EXPO: Agricultural production tripled but 800 M still live in hunger


In the last fifty years the global agricultural system has succeeded in almost tripling food production.

Per capita food availability has increased from 2189 kcal/day to 2831 kcal/day, in spite of the fact that the world population has doubled, reaching seven billion people, expected to top nine billion by 2050. “This will put to the test the ability of the agricultural system to feed hundreds of millions of human beings – Andrea Sonnino, ENEA expert and member of the UNEP Task Force preparing the sixth Global Environmental Outlook, says – particularly in developing countries where the majority of undernourished people live (around 98%)”.

According to a study presented by Sonnino at the one day seminar held for the press on the EXPO topics, organized by ENEA with the Latium Order of Journalists, since the beginning of the nineties the number of people living in hunger has decreased by 209 million, from 18.6% to 11.3% of the world population and from 23.2% to 13.5% in developing countries.

“Food insecurity has been reduced but not eradicated: although food availability is currently more than enough to feed the world population, almost 805 million people – more than one out of nine – suffered from chronic malnutrition in the years 2012-2014” the expert points out.

Average food availability, although theoretically exceeding the average dietary energy requirement, is albeit unevenly distributed. At the same time, in addition to hunger there are other worrying factors: malnutrition, in the form of nutrients deficiency, such as iodine, vitamin A or iron deficiency, affecting around two million people, and overnutrition, affecting an estimated 1.4 million people considered overweight, and 500 million considered obese.

“The nutritional issues are multiple and often interdependent, overlapping in vast geographical areas, representing a challenge to be addressed through an integrated approach. “ Sonnino says.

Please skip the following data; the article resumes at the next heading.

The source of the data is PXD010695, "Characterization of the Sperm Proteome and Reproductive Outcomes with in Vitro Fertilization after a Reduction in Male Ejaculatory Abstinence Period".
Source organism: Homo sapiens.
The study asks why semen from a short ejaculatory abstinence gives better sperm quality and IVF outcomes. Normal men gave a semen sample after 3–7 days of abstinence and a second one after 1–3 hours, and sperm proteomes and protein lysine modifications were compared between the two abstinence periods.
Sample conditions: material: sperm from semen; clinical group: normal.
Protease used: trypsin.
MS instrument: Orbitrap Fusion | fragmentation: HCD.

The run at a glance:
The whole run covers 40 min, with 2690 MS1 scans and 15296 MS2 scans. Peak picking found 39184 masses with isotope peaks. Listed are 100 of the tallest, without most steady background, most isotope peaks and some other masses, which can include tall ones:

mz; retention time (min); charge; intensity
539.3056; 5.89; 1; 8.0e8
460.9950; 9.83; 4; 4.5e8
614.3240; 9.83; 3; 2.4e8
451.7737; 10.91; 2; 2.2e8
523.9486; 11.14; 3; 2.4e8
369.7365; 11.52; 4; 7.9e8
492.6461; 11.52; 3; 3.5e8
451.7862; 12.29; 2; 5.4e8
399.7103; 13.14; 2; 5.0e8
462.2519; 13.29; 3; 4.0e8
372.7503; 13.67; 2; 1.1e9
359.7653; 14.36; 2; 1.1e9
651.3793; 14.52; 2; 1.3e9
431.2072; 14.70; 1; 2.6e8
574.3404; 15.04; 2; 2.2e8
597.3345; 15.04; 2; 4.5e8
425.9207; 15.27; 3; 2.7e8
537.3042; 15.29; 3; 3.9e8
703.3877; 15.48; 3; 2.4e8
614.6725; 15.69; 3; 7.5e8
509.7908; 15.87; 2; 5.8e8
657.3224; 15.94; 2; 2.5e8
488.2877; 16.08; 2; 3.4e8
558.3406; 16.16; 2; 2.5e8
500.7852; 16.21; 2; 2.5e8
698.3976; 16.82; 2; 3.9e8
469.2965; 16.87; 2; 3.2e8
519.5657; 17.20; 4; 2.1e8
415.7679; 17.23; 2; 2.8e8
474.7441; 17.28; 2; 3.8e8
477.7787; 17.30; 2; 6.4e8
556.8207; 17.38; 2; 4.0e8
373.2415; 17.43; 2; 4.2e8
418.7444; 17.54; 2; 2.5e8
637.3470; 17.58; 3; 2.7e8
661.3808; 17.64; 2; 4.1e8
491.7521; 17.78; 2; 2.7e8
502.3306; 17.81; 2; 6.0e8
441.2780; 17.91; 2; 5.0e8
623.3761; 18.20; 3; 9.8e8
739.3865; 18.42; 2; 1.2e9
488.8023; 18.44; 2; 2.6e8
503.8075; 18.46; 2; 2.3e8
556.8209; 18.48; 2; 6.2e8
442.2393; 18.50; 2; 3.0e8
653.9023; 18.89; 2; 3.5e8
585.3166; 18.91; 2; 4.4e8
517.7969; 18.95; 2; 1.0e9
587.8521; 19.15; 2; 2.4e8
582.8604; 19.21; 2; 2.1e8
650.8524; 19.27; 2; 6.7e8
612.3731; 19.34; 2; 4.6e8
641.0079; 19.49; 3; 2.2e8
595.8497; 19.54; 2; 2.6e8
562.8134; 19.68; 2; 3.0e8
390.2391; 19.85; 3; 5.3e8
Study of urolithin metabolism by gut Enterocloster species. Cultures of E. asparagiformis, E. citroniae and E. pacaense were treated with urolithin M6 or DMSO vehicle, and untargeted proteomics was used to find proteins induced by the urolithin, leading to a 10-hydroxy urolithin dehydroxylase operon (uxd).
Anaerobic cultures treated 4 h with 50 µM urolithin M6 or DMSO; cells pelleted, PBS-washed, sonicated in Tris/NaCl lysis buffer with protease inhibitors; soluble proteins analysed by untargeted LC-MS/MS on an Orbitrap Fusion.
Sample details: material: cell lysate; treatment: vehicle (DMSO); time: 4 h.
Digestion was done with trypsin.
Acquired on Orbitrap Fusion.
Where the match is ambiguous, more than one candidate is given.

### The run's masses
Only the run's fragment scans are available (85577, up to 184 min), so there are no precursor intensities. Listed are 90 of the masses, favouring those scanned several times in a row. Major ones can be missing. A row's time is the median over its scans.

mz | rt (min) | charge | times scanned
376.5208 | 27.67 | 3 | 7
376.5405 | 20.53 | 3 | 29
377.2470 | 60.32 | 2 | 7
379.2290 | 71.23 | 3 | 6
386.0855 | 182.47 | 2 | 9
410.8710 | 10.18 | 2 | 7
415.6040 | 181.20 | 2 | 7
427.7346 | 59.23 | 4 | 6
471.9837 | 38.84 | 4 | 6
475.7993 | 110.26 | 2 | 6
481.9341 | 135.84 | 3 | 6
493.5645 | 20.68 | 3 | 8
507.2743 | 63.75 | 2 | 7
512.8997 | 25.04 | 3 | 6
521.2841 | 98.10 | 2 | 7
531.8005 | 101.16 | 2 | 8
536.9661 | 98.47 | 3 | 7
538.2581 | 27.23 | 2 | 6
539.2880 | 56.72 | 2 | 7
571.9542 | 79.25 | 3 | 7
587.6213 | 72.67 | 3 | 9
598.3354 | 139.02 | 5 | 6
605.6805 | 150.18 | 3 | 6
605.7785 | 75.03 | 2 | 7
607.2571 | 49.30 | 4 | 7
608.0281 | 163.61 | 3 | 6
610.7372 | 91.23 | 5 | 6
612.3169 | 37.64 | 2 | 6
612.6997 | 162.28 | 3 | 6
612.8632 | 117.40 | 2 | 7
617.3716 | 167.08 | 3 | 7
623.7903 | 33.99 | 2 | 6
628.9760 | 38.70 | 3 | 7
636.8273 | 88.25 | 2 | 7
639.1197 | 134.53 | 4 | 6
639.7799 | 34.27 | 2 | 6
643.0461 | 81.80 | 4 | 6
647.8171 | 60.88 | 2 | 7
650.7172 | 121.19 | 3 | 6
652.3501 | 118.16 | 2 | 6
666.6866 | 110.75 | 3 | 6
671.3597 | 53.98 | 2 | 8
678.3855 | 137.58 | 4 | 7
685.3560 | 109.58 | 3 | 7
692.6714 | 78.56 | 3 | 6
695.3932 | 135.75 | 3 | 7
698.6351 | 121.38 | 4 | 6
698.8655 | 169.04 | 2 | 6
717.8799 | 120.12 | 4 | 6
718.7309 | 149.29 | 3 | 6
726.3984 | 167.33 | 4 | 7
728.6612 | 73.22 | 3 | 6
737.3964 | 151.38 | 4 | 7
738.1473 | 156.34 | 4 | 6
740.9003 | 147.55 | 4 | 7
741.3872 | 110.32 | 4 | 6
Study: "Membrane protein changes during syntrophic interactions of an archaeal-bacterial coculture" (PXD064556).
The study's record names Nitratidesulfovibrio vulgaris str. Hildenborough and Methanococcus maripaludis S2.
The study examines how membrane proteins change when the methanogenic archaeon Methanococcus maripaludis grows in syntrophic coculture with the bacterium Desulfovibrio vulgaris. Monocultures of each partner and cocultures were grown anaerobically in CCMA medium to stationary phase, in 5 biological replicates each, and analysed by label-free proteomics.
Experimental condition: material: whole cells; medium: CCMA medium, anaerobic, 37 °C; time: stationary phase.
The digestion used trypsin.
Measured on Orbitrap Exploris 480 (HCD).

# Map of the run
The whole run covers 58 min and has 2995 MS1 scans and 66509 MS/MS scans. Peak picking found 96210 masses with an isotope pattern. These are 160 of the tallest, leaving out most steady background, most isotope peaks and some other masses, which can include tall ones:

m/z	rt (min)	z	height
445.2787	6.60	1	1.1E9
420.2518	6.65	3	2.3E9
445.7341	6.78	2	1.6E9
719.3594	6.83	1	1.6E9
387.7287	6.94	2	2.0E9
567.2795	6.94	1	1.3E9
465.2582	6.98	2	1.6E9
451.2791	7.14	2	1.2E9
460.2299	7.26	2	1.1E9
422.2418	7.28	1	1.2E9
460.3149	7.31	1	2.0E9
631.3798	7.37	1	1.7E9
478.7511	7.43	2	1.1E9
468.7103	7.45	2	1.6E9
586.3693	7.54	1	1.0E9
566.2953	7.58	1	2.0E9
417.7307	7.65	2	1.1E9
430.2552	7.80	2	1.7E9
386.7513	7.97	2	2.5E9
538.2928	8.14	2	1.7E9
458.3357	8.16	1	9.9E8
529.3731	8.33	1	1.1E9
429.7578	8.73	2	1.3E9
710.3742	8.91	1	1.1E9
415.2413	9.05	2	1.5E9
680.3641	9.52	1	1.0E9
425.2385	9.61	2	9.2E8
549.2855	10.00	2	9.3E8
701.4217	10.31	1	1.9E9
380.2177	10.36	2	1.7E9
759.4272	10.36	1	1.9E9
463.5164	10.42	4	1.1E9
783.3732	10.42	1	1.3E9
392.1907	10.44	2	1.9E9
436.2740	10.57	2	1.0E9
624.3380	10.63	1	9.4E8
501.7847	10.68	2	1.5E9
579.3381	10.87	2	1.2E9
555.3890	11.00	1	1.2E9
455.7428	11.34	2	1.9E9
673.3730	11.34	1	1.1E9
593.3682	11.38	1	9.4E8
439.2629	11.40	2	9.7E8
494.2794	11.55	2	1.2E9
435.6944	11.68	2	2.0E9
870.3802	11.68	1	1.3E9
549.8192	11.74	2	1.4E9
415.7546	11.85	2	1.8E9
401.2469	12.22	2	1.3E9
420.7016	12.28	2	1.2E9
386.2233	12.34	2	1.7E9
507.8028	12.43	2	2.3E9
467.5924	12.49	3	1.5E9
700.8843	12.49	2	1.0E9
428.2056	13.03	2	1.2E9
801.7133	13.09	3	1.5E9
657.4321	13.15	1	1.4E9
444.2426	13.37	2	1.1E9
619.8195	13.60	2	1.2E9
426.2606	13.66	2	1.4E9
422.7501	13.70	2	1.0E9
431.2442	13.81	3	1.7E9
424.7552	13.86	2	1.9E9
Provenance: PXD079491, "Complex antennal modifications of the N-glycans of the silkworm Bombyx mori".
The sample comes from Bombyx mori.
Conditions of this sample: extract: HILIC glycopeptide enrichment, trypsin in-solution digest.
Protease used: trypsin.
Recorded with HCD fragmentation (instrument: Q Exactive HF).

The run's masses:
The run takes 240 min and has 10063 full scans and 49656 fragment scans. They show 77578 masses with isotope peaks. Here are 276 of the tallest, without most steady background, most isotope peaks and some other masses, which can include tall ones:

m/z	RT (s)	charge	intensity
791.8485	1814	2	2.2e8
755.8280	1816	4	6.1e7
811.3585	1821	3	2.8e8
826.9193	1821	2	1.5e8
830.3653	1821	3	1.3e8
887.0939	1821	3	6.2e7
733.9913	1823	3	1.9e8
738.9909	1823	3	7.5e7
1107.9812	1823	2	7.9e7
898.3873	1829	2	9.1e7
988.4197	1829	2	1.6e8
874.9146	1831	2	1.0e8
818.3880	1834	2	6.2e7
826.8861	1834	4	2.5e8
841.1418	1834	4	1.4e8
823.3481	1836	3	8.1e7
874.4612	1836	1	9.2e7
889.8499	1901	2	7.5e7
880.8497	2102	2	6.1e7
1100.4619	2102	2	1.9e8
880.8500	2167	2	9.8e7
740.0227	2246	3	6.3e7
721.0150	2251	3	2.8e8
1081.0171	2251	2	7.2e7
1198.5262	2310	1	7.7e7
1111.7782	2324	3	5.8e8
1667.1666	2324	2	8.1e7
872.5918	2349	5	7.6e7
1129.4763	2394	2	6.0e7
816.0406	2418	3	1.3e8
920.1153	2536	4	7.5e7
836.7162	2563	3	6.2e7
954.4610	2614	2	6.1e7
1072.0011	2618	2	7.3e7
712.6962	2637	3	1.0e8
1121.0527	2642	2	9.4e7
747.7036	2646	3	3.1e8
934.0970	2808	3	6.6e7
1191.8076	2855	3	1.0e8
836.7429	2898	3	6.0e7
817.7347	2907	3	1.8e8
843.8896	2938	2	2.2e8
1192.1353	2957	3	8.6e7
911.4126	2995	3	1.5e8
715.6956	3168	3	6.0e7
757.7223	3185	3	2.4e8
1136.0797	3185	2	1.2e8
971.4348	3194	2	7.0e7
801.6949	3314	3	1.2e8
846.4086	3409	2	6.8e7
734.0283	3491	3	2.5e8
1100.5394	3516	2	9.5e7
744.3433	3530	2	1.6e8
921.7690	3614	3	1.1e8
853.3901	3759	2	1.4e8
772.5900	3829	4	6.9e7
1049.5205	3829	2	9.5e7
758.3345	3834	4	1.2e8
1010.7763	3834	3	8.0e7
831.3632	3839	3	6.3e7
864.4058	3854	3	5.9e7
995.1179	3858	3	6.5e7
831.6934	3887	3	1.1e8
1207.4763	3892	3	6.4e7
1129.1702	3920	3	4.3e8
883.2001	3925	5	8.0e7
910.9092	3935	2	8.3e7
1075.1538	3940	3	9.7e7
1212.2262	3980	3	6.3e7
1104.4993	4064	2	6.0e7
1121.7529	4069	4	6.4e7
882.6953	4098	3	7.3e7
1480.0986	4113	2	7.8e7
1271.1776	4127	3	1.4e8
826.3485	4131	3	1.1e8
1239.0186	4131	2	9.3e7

Another issue to be tackled is the progressive urbanization of the world population and the increase in consumption linked to an amelioration in the economic situation, determining also a “revolution in food consumption patterns and in the diets of millions of people”.

The combination of these factors is causing a rise in global demand for food to levels never reached before: FAO forecasts an estimated 60 % global growth by 2050, with peaks of 100 % in developing countries.

“It is necessary to increase food production without environmental impact and without cultivating additional land – Sonnino points out - also through a sustainable use of energy in agriculture”, promoting a rational use of energy, increasing food production, optimizing the exploitation of natural resources – water, soil, energy. Technology innovation will play a key-role in facing this challenge, to limit the pressure on natural resources and intensify agriculture output in a sustainable manner.

“The global agricultural productive system is able to meet global demand for food, but the consumption rate of the natural resources it exploits - land, soil, water and biodiversity - exceeds their natural regeneration capacity, and therefore is not sustainable in the long term” Sonnino explains.

“It is necessary to reduce food loss and waste along the supply chain, adopting diets commensurate with consumption, reducing consumption of products of animal origin and agricultural products for non-food use such as biofuels” the expert adds. An additional factor is an increase in food production through a sustainable and rational use of energy in agriculture.

The study concludes: The food security challenge can be addressed only by taking action on the three main environmental impacts of the current productive systems. Protecting the ecosystems threatened by the expansion of the agricultural frontier, fighting climate change due to the overexploitation of land and the erosion of forest genetic resources, reducing freshwater consumption.

This can happen only through the implementation of good farming practices leading to a better efficiency of the productive system, promoting its sustainability and including nonmaterial factors such as knowledge, support and education. “To overcome the challenge of sustainable nutrition it’s necessary to provide small farmers with access to knowledge and technologies, set up associations and cooperatives and promote gender equality”. ENEA is actively engaged in developing those themes and will bring them to EXPO Milano 2015.


For more information please contact:

Andrea Sonnino, Technical Unit for Sustainable Development and Agro-industrial Innovation, Casaccia Research Centre, andrea.sonnino@enea.it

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